[Coral-List] getting science to the public clearly and unambiguously is difficult

Douglas Fenner douglasfennertassi at gmail.com
Mon Aug 22 20:51:05 EDT 2016

    One small thing that might be part of the problem is that way too often
the media and many of us, refer to "scientific opinion" or "scientists
believe that."  Both of those statements are compatible with a world view
that scientists are just like everyone else, they have their own opinions
or beliefs, and theirs are no better than anyone else's.  That manifests
itself in the frequent statements of climate deniers that scientists just
have a different religion than other people, and that they stick to their
beliefs no matter what (just like deniers, though they don't point that out
about themselves).  All this omits a critical difference between science
and other ways of knowing.  And that is the role of evidence, and the
quality and quantity of evidence.  Science isn't just based on blind faith,
it is based on hard empirical evidence, and the testing and rejecting of
alternative hypotheses.  It has a long history of the refinement of the
logic of understanding the strength of different kinds of evidence,
including hypothesis-testing and the use of statistics.  This is not to say
that there are no other ways of knowing that have value, far from it.
There are lots of things that science can't test, or for which evidence
available is limited in various ways.  There are other ways of knowing that
use different rules of evidence, such as the legal profession.  BUT,
science is not just about opinion and belief, without a basis in evidence,
fact and logic.  Testing ideas against the real world, instead of clinging
to beliefs in spite of all the evidence.  Steve was just using the term
"scientific opinion" and there certainly is a role of "expert opinion",
that's one that is informed by the evidence and logic.
       The important difference is that science is based on the strongest
evidence available, and many beliefs out there are not.  Many are called
"pseudoscience", and there are many others as well, politics is often full
of them.  I advocate referring to "scientific evidence" as much as possible
instead of "scientists believe" because otherwise the public easily
discounts the quality and quantity of evidence that statements are based
on, and that is a critical difference between science and many other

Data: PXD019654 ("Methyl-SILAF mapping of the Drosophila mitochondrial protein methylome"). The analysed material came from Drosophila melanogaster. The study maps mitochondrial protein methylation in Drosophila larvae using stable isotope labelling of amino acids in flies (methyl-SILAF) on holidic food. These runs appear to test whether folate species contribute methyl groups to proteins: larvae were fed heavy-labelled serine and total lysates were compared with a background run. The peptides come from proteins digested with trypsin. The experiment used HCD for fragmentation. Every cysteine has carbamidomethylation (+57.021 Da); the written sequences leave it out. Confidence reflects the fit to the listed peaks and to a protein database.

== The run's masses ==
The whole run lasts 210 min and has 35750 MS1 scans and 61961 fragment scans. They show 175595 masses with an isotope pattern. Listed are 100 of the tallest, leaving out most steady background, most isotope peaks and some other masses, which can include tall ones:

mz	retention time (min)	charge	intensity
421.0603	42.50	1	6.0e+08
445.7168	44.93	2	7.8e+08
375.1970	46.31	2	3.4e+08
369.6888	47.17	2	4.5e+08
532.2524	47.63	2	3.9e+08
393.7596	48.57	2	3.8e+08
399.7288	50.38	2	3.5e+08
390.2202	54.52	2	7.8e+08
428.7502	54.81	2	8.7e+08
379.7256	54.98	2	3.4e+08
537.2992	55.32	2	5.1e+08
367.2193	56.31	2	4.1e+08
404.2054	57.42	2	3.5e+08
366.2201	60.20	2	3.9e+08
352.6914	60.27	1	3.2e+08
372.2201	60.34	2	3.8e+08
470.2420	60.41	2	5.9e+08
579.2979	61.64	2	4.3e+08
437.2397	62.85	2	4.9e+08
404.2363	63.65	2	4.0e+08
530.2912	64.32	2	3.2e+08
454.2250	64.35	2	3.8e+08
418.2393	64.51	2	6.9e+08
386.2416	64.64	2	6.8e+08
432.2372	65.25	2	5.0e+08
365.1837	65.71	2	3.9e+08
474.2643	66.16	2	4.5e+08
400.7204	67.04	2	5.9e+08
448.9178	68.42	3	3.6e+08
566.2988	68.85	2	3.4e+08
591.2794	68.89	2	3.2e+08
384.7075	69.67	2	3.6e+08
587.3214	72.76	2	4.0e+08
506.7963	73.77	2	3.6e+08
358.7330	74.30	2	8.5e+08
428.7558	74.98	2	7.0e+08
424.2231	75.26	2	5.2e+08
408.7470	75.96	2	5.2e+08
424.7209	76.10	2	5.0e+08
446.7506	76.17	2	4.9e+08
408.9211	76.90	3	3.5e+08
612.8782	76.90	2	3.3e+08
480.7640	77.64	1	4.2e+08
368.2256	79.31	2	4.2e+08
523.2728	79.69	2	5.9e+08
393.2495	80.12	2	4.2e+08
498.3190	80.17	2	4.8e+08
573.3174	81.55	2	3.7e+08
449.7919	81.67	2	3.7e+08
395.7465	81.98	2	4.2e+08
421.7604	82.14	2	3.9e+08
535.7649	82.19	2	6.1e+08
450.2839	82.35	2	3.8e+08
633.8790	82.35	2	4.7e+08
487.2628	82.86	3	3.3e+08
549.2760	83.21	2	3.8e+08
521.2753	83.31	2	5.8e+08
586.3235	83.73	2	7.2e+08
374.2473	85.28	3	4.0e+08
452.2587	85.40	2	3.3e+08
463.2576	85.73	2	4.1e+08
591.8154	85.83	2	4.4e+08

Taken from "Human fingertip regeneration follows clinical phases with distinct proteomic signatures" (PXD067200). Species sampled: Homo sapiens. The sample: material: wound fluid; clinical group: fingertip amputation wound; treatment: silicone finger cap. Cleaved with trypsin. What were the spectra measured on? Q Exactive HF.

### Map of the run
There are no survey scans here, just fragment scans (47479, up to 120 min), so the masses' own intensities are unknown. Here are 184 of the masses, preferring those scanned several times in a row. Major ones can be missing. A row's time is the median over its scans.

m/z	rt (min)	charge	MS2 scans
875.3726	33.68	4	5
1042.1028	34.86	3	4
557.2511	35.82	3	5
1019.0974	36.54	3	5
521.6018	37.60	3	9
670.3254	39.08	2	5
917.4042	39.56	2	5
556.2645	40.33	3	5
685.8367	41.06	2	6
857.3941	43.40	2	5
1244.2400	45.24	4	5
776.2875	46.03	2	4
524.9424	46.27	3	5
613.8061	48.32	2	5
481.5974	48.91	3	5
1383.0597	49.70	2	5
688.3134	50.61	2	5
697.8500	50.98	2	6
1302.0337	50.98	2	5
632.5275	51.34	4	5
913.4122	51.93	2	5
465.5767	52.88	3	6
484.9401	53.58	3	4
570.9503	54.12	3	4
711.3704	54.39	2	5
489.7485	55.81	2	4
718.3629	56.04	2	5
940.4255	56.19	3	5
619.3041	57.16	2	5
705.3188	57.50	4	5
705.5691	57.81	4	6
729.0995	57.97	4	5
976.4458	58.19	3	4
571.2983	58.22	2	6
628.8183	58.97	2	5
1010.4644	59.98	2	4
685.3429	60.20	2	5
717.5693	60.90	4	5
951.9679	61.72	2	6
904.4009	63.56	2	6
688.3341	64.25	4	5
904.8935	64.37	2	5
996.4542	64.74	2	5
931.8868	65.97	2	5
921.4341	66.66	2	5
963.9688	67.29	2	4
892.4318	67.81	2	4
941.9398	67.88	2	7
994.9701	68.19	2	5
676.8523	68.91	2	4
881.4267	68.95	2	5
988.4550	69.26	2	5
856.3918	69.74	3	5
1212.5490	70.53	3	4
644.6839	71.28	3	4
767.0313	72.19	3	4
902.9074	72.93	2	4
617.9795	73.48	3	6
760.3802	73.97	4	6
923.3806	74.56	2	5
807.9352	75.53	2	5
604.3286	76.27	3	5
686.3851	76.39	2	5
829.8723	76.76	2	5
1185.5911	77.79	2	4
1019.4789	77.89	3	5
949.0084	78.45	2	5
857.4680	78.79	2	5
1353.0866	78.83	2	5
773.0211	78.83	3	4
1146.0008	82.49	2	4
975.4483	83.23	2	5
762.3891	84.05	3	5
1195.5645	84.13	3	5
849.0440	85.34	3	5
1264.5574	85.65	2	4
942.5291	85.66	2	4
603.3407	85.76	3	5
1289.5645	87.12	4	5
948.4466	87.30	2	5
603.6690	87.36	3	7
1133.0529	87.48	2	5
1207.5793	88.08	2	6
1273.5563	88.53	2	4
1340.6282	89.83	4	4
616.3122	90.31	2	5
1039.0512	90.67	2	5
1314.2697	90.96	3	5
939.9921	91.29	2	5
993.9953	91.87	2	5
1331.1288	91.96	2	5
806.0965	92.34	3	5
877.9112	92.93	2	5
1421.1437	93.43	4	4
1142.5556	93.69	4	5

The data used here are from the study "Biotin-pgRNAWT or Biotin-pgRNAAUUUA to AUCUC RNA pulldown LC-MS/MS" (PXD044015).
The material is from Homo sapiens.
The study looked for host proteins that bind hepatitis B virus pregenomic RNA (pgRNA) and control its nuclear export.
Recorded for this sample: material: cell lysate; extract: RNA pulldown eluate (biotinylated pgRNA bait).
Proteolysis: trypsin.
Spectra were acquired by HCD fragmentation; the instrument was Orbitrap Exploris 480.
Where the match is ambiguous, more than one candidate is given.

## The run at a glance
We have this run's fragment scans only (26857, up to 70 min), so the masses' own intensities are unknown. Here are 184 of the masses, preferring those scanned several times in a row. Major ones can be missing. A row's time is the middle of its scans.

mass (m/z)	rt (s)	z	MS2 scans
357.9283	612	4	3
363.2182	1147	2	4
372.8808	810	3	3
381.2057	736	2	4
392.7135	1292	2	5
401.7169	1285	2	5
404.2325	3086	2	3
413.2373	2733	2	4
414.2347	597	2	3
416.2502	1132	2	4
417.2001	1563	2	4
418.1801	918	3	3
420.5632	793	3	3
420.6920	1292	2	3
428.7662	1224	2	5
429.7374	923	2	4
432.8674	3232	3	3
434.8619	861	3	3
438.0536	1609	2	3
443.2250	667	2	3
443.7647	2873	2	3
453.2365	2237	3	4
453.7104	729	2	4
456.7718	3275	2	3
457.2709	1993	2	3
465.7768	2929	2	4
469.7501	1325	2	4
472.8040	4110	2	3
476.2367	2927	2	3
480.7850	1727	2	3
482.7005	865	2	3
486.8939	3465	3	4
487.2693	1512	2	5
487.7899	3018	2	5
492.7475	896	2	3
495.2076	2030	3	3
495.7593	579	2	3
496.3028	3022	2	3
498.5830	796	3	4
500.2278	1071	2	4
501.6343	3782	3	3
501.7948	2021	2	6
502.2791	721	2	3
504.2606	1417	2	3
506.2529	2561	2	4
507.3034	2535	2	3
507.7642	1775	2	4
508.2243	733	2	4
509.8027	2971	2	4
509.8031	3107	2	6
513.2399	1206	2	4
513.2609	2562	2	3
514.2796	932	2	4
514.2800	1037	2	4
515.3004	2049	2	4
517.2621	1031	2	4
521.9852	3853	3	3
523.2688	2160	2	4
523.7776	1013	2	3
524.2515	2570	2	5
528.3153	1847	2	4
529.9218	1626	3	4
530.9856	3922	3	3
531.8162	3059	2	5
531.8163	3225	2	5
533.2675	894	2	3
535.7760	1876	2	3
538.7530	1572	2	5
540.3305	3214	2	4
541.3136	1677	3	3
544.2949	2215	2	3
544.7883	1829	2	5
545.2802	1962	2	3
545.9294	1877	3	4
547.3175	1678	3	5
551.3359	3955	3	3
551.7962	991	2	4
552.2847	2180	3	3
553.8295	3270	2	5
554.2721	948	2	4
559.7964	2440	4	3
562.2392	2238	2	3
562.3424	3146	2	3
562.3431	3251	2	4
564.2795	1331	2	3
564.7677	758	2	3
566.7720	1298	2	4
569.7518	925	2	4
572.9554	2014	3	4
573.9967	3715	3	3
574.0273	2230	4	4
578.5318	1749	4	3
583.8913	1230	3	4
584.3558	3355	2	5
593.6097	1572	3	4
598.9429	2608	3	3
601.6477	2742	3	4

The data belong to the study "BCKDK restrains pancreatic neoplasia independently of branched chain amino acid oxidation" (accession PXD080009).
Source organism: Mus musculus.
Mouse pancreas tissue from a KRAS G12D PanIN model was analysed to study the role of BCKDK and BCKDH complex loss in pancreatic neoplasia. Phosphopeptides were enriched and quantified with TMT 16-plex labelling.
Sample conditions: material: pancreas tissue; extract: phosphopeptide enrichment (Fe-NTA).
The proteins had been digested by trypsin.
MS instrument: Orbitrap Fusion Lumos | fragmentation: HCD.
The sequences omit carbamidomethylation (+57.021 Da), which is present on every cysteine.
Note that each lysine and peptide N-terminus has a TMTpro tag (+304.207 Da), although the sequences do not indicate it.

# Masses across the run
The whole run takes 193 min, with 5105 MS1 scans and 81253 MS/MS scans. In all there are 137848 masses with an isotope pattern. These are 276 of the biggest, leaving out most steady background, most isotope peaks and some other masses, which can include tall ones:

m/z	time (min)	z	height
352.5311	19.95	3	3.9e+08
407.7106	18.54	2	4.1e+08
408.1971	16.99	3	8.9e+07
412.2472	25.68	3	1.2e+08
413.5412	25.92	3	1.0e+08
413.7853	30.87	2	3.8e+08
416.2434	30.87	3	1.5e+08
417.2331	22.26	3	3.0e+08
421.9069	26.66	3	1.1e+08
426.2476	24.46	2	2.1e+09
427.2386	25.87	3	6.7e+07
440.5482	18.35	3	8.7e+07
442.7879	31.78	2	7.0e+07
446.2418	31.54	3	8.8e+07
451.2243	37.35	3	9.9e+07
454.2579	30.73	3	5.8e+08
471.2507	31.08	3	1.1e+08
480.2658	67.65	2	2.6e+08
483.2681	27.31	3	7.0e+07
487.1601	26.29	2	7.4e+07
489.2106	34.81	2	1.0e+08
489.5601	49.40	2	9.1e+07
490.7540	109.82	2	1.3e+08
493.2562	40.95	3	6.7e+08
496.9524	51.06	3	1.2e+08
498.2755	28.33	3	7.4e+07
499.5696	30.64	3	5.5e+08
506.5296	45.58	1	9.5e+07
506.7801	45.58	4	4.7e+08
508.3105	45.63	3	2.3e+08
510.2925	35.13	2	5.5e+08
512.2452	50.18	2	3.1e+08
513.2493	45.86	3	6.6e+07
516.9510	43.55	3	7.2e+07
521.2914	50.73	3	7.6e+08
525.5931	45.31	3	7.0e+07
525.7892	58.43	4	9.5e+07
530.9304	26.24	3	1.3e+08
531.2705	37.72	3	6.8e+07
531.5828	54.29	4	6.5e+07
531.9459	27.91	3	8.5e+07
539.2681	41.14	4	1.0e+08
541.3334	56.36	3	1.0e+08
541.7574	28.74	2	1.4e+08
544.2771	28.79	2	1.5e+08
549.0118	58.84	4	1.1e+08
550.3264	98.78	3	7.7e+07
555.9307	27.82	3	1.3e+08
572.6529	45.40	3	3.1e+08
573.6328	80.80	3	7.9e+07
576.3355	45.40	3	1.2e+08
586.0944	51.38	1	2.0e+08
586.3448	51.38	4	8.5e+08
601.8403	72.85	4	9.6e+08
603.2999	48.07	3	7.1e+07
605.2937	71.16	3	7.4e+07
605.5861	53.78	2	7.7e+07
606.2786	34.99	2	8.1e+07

thought systems.  I think we shoot ourselves in the foot when we say
"scientific opinion" or "scientists believe", we have a much stronger base
than that.
      Cheers,  Doug

On Mon, Aug 22, 2016 at 7:22 AM, Steve Mussman <sealab at earthlink.net> wrote:

> Hi Peter,
> Interesting thoughts on what is characterized as a significant level of
> ineffectual communication on the part of the scientific community in their
> attempts to explain science (including coral science) to the broader public
> at large. I seem to have come full circle on this one. After years of
> focusing on what coral scientists (and the diving industry) could do to
> convey science to the public more persuasively, I am now convinced that we
> are focusing on the wrong point of contention. The science by now is clear,
> well supported and to anyone with an open mind, quite convincingly
> articulated. I no longer believe that it would change anything even if
> every coral scientist suddenly became an activist dedicating their lives to
> more effectively communicating "the message".
> An upcoming editorial in Scientific American perhaps points to the real
> problem at hand.
> http://www.rawstory.com/2016/08/scientific-american-sounds-
> alarm-on-trump-he-takes-antiscience-to-previously-unexplored-terrain/
> We have to recognize that a significant percentage of the population
> (American and elsewhere) is behaving as if The Enlightenment never
> happened. For many, tribal influences are supplanting science as the most
> reliable sources of knowledge and wisdom. This is not just a phenomenon
> typified by the relatively uneducated. As the above mentioned editorial
> emphasizes, we now have a major party candidate for president who has to
> some degree successfully used anti-science rhetoric to gain popular
> support. On a personal level, I know of too many thoughtful, well-educated
> individuals who simply reject scientific opinion because they are
> influenced more by other forms of cultural pedagogy. To me if this analysis
> holds true, we are really confronting a different problem requiring a focus
> not so much on getting the message out, but on re-establishing the
> authoritative nature of the source itself (science). As writer Shawn Otto
> has warned, " . . . the new science denialism is creating an
>  existential crisis like few the country has faced before".
> In that light, in order for coral reefs to survive, we may be in need of
> more than an effective scientific message. We may in fact be in need of a